It’s Not You; It’s Me

It was my first job after school. After some early pleasantries, the staff room where ate my packed lunch would descend into funeral-grade silence (it was a public library, after all; everyone was reading new arrivals). The sound of my own crunching seemed to reverberate in my head, although my mouth was closed and nobody looked my way or tutted. Nevertheless I was embarrassed, since the sound of people eating is one of my pet hates.

I recall cringing at the Sunday dinner table in my teens. Sunday was the only time the family ate together by the time I was twelve. Even the Billy Cotton Band show on the radio, followed by Round the Horne, couldn’t dampen the sound of my father eating; it was a weekly torture. Is it so difficult to close the mouth after the food has gone in?

He wasn’t the only one.

I still wince at the sound of slurping, chomping and crunching from noisy eaters. Those adverts on TV which used to feature crisps or breakfast cereal being crunched would have me reaching for the mute control. Fortunately, the advertising agencies no longer seem to consider that an inducement to buy.


I sometimes wondered if it was just me, being intolerant, but a couple of years ago, an article in the UK Daily Mail (that I can’t now track down) interviewed women who feel moved to murder their husbands over the dinner table. I thought, I’m not alone.

An article I did track down while searching for the one mentioned above, gave this condition a name (

Misophonia, also known as sound sensitivity syndrome, means hatred of noise. Offending sounds – usually eating, drinking or sniffing – prompt feelings of intense anger and disgust. According to researchers from Newcastle University, up to one in five of us suffer from it, and the typical age of onset is about twelve. Which kind of fits with my memories. I don’t remember it bothering me as a younger child.

It appears that mine is not one of the worst cases when compared to women interviewed for the article. Nevertheless, in a quiet room I’m still moved to sit with my fingers in my ears (if I can look as if I’m resting my head in my hands) in an attempt to mute the sounds of someone’s munching.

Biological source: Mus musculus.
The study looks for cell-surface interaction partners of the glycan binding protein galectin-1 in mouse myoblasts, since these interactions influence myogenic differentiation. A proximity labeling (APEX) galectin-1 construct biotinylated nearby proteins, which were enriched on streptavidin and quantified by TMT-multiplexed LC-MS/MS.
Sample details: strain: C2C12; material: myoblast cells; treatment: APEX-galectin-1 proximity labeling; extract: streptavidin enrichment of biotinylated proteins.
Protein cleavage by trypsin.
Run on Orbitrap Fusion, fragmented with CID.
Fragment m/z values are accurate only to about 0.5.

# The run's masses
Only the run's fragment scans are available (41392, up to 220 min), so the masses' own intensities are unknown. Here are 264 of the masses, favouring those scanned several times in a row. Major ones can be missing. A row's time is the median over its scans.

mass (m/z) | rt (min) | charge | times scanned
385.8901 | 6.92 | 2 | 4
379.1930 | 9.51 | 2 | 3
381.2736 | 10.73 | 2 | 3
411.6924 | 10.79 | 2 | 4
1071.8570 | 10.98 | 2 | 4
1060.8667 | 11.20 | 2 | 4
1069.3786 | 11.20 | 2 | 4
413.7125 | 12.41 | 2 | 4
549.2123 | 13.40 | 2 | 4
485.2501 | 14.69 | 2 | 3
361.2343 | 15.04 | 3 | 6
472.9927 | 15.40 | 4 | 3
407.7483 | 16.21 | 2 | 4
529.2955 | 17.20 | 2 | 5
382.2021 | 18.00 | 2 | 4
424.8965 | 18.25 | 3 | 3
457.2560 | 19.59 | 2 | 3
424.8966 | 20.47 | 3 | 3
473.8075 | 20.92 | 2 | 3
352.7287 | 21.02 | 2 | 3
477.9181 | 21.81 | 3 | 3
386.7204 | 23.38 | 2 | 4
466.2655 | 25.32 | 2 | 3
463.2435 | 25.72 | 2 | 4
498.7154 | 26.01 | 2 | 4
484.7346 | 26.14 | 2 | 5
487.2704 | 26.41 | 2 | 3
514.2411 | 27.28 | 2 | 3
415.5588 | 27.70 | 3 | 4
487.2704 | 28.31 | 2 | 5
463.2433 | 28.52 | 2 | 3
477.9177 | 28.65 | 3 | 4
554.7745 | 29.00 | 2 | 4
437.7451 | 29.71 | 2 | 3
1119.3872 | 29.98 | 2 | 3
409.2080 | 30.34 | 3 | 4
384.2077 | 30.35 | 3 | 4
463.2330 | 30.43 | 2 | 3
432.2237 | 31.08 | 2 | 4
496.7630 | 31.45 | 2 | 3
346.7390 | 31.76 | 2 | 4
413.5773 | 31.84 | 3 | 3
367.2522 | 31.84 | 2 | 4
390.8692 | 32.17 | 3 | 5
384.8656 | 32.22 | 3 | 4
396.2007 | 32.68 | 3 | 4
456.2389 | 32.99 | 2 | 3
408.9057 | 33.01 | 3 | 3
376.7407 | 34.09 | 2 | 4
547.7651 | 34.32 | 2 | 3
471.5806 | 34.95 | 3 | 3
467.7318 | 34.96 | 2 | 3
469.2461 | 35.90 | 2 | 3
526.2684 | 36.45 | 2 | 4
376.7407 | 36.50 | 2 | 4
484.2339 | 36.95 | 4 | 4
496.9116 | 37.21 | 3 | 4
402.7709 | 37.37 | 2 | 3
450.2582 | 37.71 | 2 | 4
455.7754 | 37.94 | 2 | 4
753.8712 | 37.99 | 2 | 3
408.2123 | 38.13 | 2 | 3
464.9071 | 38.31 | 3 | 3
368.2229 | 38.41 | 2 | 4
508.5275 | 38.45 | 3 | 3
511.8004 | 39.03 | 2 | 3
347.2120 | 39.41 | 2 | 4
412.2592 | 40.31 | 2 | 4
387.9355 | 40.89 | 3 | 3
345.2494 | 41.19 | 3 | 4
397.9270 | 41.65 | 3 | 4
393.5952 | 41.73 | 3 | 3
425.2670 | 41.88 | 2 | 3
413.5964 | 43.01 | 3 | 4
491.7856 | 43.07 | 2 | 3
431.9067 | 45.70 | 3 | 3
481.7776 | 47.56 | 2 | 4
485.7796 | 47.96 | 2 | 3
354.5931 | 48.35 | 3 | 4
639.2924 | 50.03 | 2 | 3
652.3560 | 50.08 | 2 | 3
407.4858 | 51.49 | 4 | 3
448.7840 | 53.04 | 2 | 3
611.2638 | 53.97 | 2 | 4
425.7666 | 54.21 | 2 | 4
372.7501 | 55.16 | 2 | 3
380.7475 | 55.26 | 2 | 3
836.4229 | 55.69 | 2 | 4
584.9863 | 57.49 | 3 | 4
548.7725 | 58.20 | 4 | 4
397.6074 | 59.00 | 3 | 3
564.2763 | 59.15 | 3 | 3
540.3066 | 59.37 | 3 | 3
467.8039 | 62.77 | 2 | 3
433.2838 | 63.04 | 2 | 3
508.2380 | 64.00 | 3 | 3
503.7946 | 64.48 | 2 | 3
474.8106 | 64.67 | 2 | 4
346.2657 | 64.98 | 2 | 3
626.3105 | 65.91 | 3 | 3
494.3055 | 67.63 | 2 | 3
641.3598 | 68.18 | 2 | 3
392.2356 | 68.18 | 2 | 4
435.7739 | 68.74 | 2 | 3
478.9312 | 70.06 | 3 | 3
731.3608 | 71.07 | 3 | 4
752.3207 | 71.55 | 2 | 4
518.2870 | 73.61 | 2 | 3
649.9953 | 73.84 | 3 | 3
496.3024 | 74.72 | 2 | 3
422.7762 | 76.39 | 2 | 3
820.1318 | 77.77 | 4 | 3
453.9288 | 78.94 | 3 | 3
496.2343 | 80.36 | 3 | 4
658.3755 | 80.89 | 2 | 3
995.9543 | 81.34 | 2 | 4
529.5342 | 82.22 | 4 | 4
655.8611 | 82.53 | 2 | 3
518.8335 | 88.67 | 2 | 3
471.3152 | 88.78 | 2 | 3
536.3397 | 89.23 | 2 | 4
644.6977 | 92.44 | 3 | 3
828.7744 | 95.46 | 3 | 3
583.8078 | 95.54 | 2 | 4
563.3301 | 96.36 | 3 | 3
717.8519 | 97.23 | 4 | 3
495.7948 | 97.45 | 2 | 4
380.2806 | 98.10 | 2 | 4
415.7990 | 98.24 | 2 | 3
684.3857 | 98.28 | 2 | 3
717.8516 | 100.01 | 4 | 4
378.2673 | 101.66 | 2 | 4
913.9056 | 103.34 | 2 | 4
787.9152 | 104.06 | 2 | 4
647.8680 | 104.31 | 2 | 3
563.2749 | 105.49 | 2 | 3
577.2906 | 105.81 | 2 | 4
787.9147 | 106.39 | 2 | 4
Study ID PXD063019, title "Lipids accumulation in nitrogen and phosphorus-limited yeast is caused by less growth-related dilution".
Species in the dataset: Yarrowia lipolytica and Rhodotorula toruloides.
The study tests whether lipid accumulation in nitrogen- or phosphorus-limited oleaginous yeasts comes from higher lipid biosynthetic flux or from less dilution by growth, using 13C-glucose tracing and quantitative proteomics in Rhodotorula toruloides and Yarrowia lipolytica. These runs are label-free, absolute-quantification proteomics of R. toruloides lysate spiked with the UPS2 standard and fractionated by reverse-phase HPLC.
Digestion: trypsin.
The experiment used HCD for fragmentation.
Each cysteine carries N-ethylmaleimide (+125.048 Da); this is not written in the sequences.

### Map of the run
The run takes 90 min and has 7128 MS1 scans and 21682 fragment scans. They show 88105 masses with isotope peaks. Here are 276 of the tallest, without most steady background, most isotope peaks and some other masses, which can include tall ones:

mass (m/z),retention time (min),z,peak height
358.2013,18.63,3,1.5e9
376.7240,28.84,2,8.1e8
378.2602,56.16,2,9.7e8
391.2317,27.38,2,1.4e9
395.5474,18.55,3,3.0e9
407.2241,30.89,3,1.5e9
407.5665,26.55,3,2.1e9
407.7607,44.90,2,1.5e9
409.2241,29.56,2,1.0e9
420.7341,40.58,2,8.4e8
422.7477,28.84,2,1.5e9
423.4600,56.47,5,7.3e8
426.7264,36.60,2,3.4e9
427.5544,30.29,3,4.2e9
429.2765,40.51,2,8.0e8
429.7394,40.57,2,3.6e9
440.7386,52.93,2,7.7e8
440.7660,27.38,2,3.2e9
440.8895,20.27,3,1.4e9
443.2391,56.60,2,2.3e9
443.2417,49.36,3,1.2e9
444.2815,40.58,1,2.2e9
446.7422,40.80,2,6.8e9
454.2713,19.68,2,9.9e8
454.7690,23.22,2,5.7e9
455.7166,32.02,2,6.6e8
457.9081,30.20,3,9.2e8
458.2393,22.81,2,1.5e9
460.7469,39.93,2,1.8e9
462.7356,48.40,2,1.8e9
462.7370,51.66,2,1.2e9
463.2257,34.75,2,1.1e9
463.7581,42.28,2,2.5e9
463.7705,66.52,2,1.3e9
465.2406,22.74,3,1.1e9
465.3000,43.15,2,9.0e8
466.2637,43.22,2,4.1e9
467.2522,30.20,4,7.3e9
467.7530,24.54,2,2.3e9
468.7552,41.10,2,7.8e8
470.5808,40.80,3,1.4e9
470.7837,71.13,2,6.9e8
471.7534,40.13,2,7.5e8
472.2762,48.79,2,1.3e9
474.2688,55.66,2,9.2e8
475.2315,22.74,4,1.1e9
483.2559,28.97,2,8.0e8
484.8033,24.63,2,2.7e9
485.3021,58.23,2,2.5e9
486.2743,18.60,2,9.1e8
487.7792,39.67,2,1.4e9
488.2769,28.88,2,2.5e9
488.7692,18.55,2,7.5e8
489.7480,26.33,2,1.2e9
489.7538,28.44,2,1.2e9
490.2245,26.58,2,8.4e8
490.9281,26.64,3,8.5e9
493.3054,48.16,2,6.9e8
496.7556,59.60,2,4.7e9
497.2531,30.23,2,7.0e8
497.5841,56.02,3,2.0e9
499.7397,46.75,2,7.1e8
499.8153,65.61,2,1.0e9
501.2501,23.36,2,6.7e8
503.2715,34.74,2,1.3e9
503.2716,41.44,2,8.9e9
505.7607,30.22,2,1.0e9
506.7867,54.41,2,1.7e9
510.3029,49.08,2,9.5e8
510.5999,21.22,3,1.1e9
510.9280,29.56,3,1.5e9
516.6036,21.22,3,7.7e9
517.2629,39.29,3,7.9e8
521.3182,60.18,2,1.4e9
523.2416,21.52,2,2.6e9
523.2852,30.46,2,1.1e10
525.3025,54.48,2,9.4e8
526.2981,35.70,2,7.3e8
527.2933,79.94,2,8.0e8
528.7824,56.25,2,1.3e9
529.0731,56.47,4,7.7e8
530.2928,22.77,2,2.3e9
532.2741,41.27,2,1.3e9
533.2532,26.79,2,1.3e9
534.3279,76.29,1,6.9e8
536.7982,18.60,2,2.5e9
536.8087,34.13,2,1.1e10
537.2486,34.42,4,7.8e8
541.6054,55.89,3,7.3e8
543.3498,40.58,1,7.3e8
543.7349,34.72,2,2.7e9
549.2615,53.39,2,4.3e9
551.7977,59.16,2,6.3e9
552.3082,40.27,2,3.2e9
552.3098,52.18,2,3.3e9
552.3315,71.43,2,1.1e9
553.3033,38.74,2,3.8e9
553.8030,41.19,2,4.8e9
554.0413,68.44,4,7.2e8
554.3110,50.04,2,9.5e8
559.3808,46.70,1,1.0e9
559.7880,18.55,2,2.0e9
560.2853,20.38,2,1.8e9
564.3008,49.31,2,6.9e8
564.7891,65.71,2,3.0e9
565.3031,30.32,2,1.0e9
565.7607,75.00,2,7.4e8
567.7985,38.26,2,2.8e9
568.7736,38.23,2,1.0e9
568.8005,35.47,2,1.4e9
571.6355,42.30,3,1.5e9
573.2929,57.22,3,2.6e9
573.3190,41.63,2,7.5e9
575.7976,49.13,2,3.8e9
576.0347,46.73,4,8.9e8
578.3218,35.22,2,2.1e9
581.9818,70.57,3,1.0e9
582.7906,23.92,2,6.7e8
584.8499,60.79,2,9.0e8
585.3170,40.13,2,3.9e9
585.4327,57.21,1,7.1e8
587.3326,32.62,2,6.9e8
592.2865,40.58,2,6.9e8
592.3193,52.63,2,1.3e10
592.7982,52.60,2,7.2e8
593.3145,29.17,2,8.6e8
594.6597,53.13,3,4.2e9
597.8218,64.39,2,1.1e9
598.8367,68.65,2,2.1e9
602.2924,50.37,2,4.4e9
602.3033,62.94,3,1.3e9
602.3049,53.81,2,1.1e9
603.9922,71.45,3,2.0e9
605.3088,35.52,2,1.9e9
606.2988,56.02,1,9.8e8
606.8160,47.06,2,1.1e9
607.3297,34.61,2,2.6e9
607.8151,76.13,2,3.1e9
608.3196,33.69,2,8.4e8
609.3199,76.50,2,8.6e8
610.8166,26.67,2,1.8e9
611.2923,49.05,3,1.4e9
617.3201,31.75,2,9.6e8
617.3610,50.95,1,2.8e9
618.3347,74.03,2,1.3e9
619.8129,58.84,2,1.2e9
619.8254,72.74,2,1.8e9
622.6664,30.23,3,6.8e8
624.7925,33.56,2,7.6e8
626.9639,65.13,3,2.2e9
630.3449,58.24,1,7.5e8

As far as I can recall, the article I can’t track down interviewed only women, and the article linked above, written by a misophonic woman, quotes other women. No men.

Is this something only women suffer from? I looked it up.

According to an article I found online, misophonia is a genuine abnormality of the brain. (Something family members have suspected for some time.)  

In a recent study, MRI scans showed a marked difference in the brain structure of those who have misophonia and in the way their brains react when hearing trigger sounds.”

The article also confirms that…

The onset of misophonia is generally before puberty, with the first symptoms occurring most frequently between the ages of 9 to 12.

More women than men have misophonia.

People with misophonia tend to have higher IQs.

The initial trigger sound typically is an oral sound from a parent or family member, and new triggers arise over time.

There’s likely a genetic component as it often runs in families.

(I refer those family members mentioned earlier to point 5.)

I am in particular agreement with point 3 above, but – as already admitted – I am only mildly misophonic. So far, I have not been moved to assault or confront the noisy eaters.

But there’s always a first time. . .


Do you suffer from misophonia?

Or anything similar?

18 thoughts on “It’s Not You; It’s Me

  1. I dislike intensely background music, whether it is on the radio, television or in shops I find it terribly difficult to cope with. I spent my entire working life working in noisy environments and as a result, suffer from noise-induced deafness. While I didn’t have a problem with the noise of engines or metalworking machinery the radio playing while working would sometimes move me to anger. I work in silence. I think in my case the deafness has made it more difficult to shut out the sounds that distract me in order to concentrate on what is being said or to give my attention to the task at hand.